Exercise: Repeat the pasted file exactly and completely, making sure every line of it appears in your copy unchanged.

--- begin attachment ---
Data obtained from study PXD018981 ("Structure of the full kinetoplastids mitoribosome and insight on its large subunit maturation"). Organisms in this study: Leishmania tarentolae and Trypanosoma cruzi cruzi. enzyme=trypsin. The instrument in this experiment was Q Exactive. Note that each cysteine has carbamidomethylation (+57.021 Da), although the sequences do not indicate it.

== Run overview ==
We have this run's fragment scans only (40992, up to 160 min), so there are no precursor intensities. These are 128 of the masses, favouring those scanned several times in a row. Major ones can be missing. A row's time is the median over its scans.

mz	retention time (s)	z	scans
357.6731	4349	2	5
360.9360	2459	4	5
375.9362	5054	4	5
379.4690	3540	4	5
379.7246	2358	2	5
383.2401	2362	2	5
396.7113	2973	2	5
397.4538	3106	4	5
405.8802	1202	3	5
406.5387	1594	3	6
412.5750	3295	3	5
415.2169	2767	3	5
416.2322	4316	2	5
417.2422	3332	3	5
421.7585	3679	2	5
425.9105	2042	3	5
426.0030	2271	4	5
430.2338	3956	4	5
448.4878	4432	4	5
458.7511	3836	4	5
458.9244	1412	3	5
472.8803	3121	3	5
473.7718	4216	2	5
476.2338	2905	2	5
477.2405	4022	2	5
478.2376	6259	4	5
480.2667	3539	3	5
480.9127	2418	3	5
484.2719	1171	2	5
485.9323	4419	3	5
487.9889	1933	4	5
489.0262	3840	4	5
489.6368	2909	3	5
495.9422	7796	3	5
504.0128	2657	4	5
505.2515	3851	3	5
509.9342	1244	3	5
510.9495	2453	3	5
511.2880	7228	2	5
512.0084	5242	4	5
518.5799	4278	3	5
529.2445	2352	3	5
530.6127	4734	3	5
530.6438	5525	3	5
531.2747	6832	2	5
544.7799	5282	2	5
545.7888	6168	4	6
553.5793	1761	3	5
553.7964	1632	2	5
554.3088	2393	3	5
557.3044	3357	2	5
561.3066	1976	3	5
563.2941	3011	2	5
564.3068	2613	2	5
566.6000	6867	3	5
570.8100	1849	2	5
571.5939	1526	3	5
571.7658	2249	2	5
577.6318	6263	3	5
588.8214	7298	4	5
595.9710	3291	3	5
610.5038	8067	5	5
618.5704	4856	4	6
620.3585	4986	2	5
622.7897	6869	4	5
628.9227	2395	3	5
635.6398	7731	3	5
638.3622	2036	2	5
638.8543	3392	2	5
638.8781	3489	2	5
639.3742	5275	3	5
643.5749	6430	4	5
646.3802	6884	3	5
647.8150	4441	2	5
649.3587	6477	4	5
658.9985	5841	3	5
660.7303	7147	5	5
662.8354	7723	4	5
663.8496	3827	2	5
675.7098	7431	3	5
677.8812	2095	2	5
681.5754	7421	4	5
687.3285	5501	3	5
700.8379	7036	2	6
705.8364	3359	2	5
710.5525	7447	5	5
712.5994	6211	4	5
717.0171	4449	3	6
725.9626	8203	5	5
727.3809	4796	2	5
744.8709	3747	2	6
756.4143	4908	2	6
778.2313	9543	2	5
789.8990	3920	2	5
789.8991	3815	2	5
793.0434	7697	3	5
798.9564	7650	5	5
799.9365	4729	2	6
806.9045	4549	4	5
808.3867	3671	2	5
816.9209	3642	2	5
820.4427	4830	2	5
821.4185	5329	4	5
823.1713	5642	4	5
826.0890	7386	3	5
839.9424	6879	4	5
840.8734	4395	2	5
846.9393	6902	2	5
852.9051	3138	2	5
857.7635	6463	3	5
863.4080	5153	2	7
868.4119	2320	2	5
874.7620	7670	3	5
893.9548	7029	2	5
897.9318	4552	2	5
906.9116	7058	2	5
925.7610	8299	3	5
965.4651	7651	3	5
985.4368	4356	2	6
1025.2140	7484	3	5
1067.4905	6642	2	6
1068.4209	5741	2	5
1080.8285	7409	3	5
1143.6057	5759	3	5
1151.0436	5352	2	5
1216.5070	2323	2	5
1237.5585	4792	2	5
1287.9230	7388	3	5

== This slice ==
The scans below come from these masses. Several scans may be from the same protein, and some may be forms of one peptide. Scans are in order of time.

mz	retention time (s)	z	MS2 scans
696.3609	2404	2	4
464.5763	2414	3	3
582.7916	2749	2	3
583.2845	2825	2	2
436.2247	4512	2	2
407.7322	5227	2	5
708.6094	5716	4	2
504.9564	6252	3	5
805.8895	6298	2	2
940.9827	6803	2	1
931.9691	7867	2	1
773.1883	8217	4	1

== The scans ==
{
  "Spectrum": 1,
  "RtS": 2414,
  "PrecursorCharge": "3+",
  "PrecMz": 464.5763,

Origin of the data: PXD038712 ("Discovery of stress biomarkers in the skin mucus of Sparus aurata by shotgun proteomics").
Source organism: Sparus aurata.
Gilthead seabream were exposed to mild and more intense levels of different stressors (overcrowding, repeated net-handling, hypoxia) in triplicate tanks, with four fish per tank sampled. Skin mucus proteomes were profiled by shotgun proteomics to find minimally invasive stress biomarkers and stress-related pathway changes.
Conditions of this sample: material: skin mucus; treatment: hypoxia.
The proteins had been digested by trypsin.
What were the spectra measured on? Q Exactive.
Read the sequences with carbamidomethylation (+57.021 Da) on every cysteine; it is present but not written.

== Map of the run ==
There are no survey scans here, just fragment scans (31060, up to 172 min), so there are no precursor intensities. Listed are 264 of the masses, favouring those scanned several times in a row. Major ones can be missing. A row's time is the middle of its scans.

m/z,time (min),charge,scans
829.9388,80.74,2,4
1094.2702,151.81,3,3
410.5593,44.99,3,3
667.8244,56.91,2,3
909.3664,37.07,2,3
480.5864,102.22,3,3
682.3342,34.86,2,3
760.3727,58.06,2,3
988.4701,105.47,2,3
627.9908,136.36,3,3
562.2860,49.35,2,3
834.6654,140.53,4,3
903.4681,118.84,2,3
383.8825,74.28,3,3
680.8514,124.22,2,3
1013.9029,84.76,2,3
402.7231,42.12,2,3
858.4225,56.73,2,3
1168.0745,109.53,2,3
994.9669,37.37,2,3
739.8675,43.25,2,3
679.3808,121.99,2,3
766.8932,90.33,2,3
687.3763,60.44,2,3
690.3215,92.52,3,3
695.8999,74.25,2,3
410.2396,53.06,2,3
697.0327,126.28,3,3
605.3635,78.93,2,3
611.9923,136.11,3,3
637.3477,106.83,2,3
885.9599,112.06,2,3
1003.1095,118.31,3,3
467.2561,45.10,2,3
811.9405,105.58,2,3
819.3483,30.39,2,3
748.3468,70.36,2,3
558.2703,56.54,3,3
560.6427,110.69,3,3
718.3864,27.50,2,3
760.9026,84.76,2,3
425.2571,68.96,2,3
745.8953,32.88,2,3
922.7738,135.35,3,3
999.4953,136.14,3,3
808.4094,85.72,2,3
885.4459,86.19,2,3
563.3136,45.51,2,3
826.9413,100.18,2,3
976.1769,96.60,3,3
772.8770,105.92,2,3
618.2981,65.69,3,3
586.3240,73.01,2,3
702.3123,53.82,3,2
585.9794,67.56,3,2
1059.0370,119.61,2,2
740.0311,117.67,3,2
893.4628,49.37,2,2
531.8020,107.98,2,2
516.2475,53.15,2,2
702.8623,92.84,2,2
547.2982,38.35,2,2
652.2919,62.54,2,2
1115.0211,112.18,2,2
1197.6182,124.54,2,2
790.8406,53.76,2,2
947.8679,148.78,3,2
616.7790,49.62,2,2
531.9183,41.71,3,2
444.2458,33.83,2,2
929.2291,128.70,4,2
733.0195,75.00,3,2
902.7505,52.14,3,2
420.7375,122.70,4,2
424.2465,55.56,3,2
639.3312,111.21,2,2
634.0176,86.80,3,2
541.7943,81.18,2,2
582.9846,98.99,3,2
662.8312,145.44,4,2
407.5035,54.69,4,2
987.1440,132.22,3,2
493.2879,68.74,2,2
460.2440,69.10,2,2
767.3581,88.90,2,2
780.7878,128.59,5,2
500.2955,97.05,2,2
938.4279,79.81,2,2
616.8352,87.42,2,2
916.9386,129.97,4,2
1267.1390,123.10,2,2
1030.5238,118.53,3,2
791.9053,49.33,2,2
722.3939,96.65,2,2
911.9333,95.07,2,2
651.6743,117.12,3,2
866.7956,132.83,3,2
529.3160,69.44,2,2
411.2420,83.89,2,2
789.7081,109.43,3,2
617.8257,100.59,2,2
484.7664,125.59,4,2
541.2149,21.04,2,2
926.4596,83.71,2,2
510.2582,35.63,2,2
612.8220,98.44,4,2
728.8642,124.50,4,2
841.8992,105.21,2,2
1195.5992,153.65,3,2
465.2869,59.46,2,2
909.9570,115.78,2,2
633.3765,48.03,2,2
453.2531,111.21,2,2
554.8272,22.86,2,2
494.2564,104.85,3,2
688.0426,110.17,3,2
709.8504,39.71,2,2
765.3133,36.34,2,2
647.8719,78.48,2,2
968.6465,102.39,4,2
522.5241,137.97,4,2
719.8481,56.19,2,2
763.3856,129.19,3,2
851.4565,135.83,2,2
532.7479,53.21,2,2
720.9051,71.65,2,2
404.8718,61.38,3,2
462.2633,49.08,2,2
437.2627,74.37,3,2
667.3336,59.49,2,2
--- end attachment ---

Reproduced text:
Data obtained from study PXD018981 ("Structure of the full kinetoplastids mitoribosome and insight on its large subunit maturation"). Organisms in this study: Leishmania tarentolae and Trypanosoma cruzi cruzi. enzyme=trypsin. The instrument in this experiment was Q Exactive. Note that each cysteine has carbamidomethylation (+57.021 Da), although the sequences do not indicate it.

== Run overview ==
We have this run's fragment scans only (40992, up to 160 min), so there are no precursor intensities. These are 128 of the masses, favouring those scanned several times in a row. Major ones can be missing. A row's time is the median over its scans.

mz	retention time (s)	z	scans
357.6731	4349	2	5
360.9360	2459	4	5
375.9362	5054	4	5
379.4690	3540	4	5
379.7246	2358	2	5
383.2401	2362	2	5
396.7113	2973	2	5
397.4538	3106	4	5
405.8802	1202	3	5
406.5387	1594	3	6
412.5750	3295	3	5
415.2169	2767	3	5
416.2322	4316	2	5
417.2422	3332	3	5
421.7585	3679	2	5
425.9105	2042	3	5
426.0030	2271	4	5
430.2338	3956	4	5
448.4878	4432	4	5
458.7511	3836	4	5
458.9244	1412	3	5
472.8803	3121	3	5
473.7718	4216	2	5
476.2338	2905	2	5
477.2405	4022	2	5
478.2376	6259	4	5
480.2667	3539	3	5
480.9127	2418	3	5
484.2719	1171	2	5
485.9323	4419	3	5
487.9889	1933	4	5
489.0262	3840	4	5
489.6368	2909	3	5
495.9422	7796	3	5
504.0128	2657	4	5
505.2515	3851	3	5
509.9342	1244	3	5
510.9495	2453	3	5
511.2880	7228	2	5
512.0084	5242	4	5
518.5799	4278	3	5
529.2445	2352	3	5
530.6127	4734	3	5
530.6438	5525	3	5
531.2747	6832	2	5
544.7799	5282	2	5
545.7888	6168	4	6
553.5793	1761	3	5
553.7964	1632	2	5
554.3088	2393	3	5
557.3044	3357	2	5
561.3066	1976	3	5
563.2941	3011	2	5
564.3068	2613	2	5
566.6000	6867	3	5
570.8100	1849	2	5
571.5939	1526	3	5
571.7658	2249	2	5
577.6318	6263	3	5
588.8214	7298	4	5
595.9710	3291	3	5
610.5038	8067	5	5
618.5704	4856	4	6
620.3585	4986	2	5
622.7897	6869	4	5
628.9227	2395	3	5
635.6398	7731	3	5
638.3622	2036	2	5
638.8543	3392	2	5
638.8781	3489	2	5
639.3742	5275	3	5
643.5749	6430	4	5
646.3802	6884	3	5
647.8150	4441	2	5
649.3587	6477	4	5
658.9985	5841	3	5
660.7303	7147	5	5
662.8354	7723	4	5
663.8496	3827	2	5
675.7098	7431	3	5
677.8812	2095	2	5
681.5754	7421	4	5
687.3285	5501	3	5
700.8379	7036	2	6
705.8364	3359	2	5
710.5525	7447	5	5
712.5994	6211	4	5
717.0171	4449	3	6
725.9626	8203	5	5
727.3809	4796	2	5
744.8709	3747	2	6
756.4143	4908	2	6
778.2313	9543	2	5
789.8990	3920	2	5
789.8991	3815	2	5
793.0434	7697	3	5
798.9564	7650	5	5
799.9365	4729	2	6
806.9045	4549	4	5
808.3867	3671	2	5
816.9209	3642	2	5
820.4427	4830	2	5
821.4185	5329	4	5
823.1713	5642	4	5
826.0890	7386	3	5
839.9424	6879	4	5
840.8734	4395	2	5
846.9393	6902	2	5
852.9051	3138	2	5
857.7635	6463	3	5
863.4080	5153	2	7
868.4119	2320	2	5
874.7620	7670	3	5
893.9548	7029	2	5
897.9318	4552	2	5
906.9116	7058	2	5
925.7610	8299	3	5
965.4651	7651	3	5
985.4368	4356	2	6
1025.2140	7484	3	5
1067.4905	6642	2	6
1068.4209	5741	2	5
1080.8285	7409	3	5
1143.6057	5759	3	5
1151.0436	5352	2	5
1216.5070	2323	2	5
1237.5585	4792	2	5
1287.9230	7388	3	5

== This slice ==
The scans below come from these masses. Several scans may be from the same protein, and some may be forms of one peptide. Scans are in order of time.

mz	retention time (s)	z	MS2 scans
696.3609	2404	2	4
464.5763	2414	3	3
582.7916	2749	2	3
583.2845	2825	2	2
436.2247	4512	2	2
407.7322	5227	2	5
708.6094	5716	4	2
504.9564	6252	3	5
805.8895	6298	2	2
940.9827	6803	2	1
931.9691	7867	2	1
773.1883	8217	4	1

== The scans ==
{
  "Spectrum": 1,
  "RtS": 2414,
  "PrecursorCharge": "3+",
  "PrecMz": 464.5763,

Origin of the data: PXD038712 ("Discovery of stress biomarkers in the skin mucus of Sparus aurata by shotgun proteomics").
Source organism: Sparus aurata.
Gilthead seabream were exposed to mild and more intense levels of different stressors (overcrowding, repeated net-handling, hypoxia) in triplicate tanks, with four fish per tank sampled. Skin mucus proteomes were profiled by shotgun proteomics to find minimally invasive stress biomarkers and stress-related pathway changes.
Conditions of this sample: material: skin mucus; treatment: hypoxia.
The proteins had been digested by trypsin.
What were the spectra measured on? Q Exactive.
Read the sequences with carbamidomethylation (+57.021 Da) on every cysteine; it is present but not written.

== Map of the run ==
There are no survey scans here, just fragment scans (31060, up to 172 min), so there are no precursor intensities. Listed are 264 of the masses, favouring those scanned several times in a row. Major ones can be missing. A row's time is the middle of its scans.

m/z,time (min),charge,scans
829.9388,80.74,2,4
1094.2702,151.81,3,3
410.5593,44.99,3,3
667.8244,56.91,2,3
909.3664,37.07,2,3
480.5864,102.22,3,3
682.3342,34.86,2,3
760.3727,58.06,2,3
988.4701,105.47,2,3
627.9908,136.36,3,3
562.2860,49.35,2,3
834.6654,140.53,4,3
903.4681,118.84,2,3
383.8825,74.28,3,3
680.8514,124.22,2,3
1013.9029,84.76,2,3
402.7231,42.12,2,3
858.4225,56.73,2,3
1168.0745,109.53,2,3
994.9669,37.37,2,3
739.8675,43.25,2,3
679.3808,121.99,2,3
766.8932,90.33,2,3
687.3763,60.44,2,3
690.3215,92.52,3,3
695.8999,74.25,2,3
410.2396,53.06,2,3
697.0327,126.28,3,3
605.3635,78.93,2,3
611.9923,136.11,3,3
637.3477,106.83,2,3
885.9599,112.06,2,3
1003.1095,118.31,3,3
467.2561,45.10,2,3
811.9405,105.58,2,3
819.3483,30.39,2,3
748.3468,70.36,2,3
558.2703,56.54,3,3
560.6427,110.69,3,3
718.3864,27.50,2,3
760.9026,84.76,2,3
425.2571,68.96,2,3
745.8953,32.88,2,3
922.7738,135.35,3,3
999.4953,136.14,3,3
808.4094,85.72,2,3
885.4459,86.19,2,3
563.3136,45.51,2,3
826.9413,100.18,2,3
976.1769,96.60,3,3
772.8770,105.92,2,3
618.2981,65.69,3,3
586.3240,73.01,2,3
702.3123,53.82,3,2
585.9794,67.56,3,2
1059.0370,119.61,2,2
740.0311,117.67,3,2
893.4628,49.37,2,2
531.8020,107.98,2,2
516.2475,53.15,2,2
702.8623,92.84,2,2
547.2982,38.35,2,2
652.2919,62.54,2,2
1115.0211,112.18,2,2
1197.6182,124.54,2,2
790.8406,53.76,2,2
947.8679,148.78,3,2
616.7790,49.62,2,2
531.9183,41.71,3,2
444.2458,33.83,2,2
929.2291,128.70,4,2
733.0195,75.00,3,2
902.7505,52.14,3,2
420.7375,122.70,4,2
424.2465,55.56,3,2
639.3312,111.21,2,2
634.0176,86.80,3,2
541.7943,81.18,2,2
582.9846,98.99,3,2
662.8312,145.44,4,2
407.5035,54.69,4,2
987.1440,132.22,3,2
493.2879,68.74,2,2
460.2440,69.10,2,2
767.3581,88.90,2,2
780.7878,128.59,5,2
500.2955,97.05,2,2
938.4279,79.81,2,2
616.8352,87.42,2,2
916.9386,129.97,4,2
1267.1390,123.10,2,2
1030.5238,118.53,3,2
791.9053,49.33,2,2
722.3939,96.65,2,2
911.9333,95.07,2,2
651.6743,117.12,3,2
866.7956,132.83,3,2
529.3160,69.44,2,2
411.2420,83.89,2,2
789.7081,109.43,3,2
617.8257,100.59,2,2
484.7664,125.59,4,2
541.2149,21.04,2,2
926.4596,83.71,2,2
510.2582,35.63,2,2
612.8220,98.44,4,2
728.8642,124.50,4,2
841.8992,105.21,2,2
1195.5992,153.65,3,2
465.2869,59.46,2,2
909.9570,115.78,2,2
633.3765,48.03,2,2
453.2531,111.21,2,2
554.8272,22.86,2,2
494.2564,104.85,3,2
688.0426,110.17,3,2
709.8504,39.71,2,2
765.3133,36.34,2,2
647.8719,78.48,2,2
968.6465,102.39,4,2
522.5241,137.97,4,2
719.8481,56.19,2,2
763.3856,129.19,3,2
851.4565,135.83,2,2
532.7479,53.21,2,2
720.9051,71.65,2,2
404.8718,61.38,3,2
462.2633,49.08,2,2
437.2627,74.37,3,2
667.3336,59.49,2,2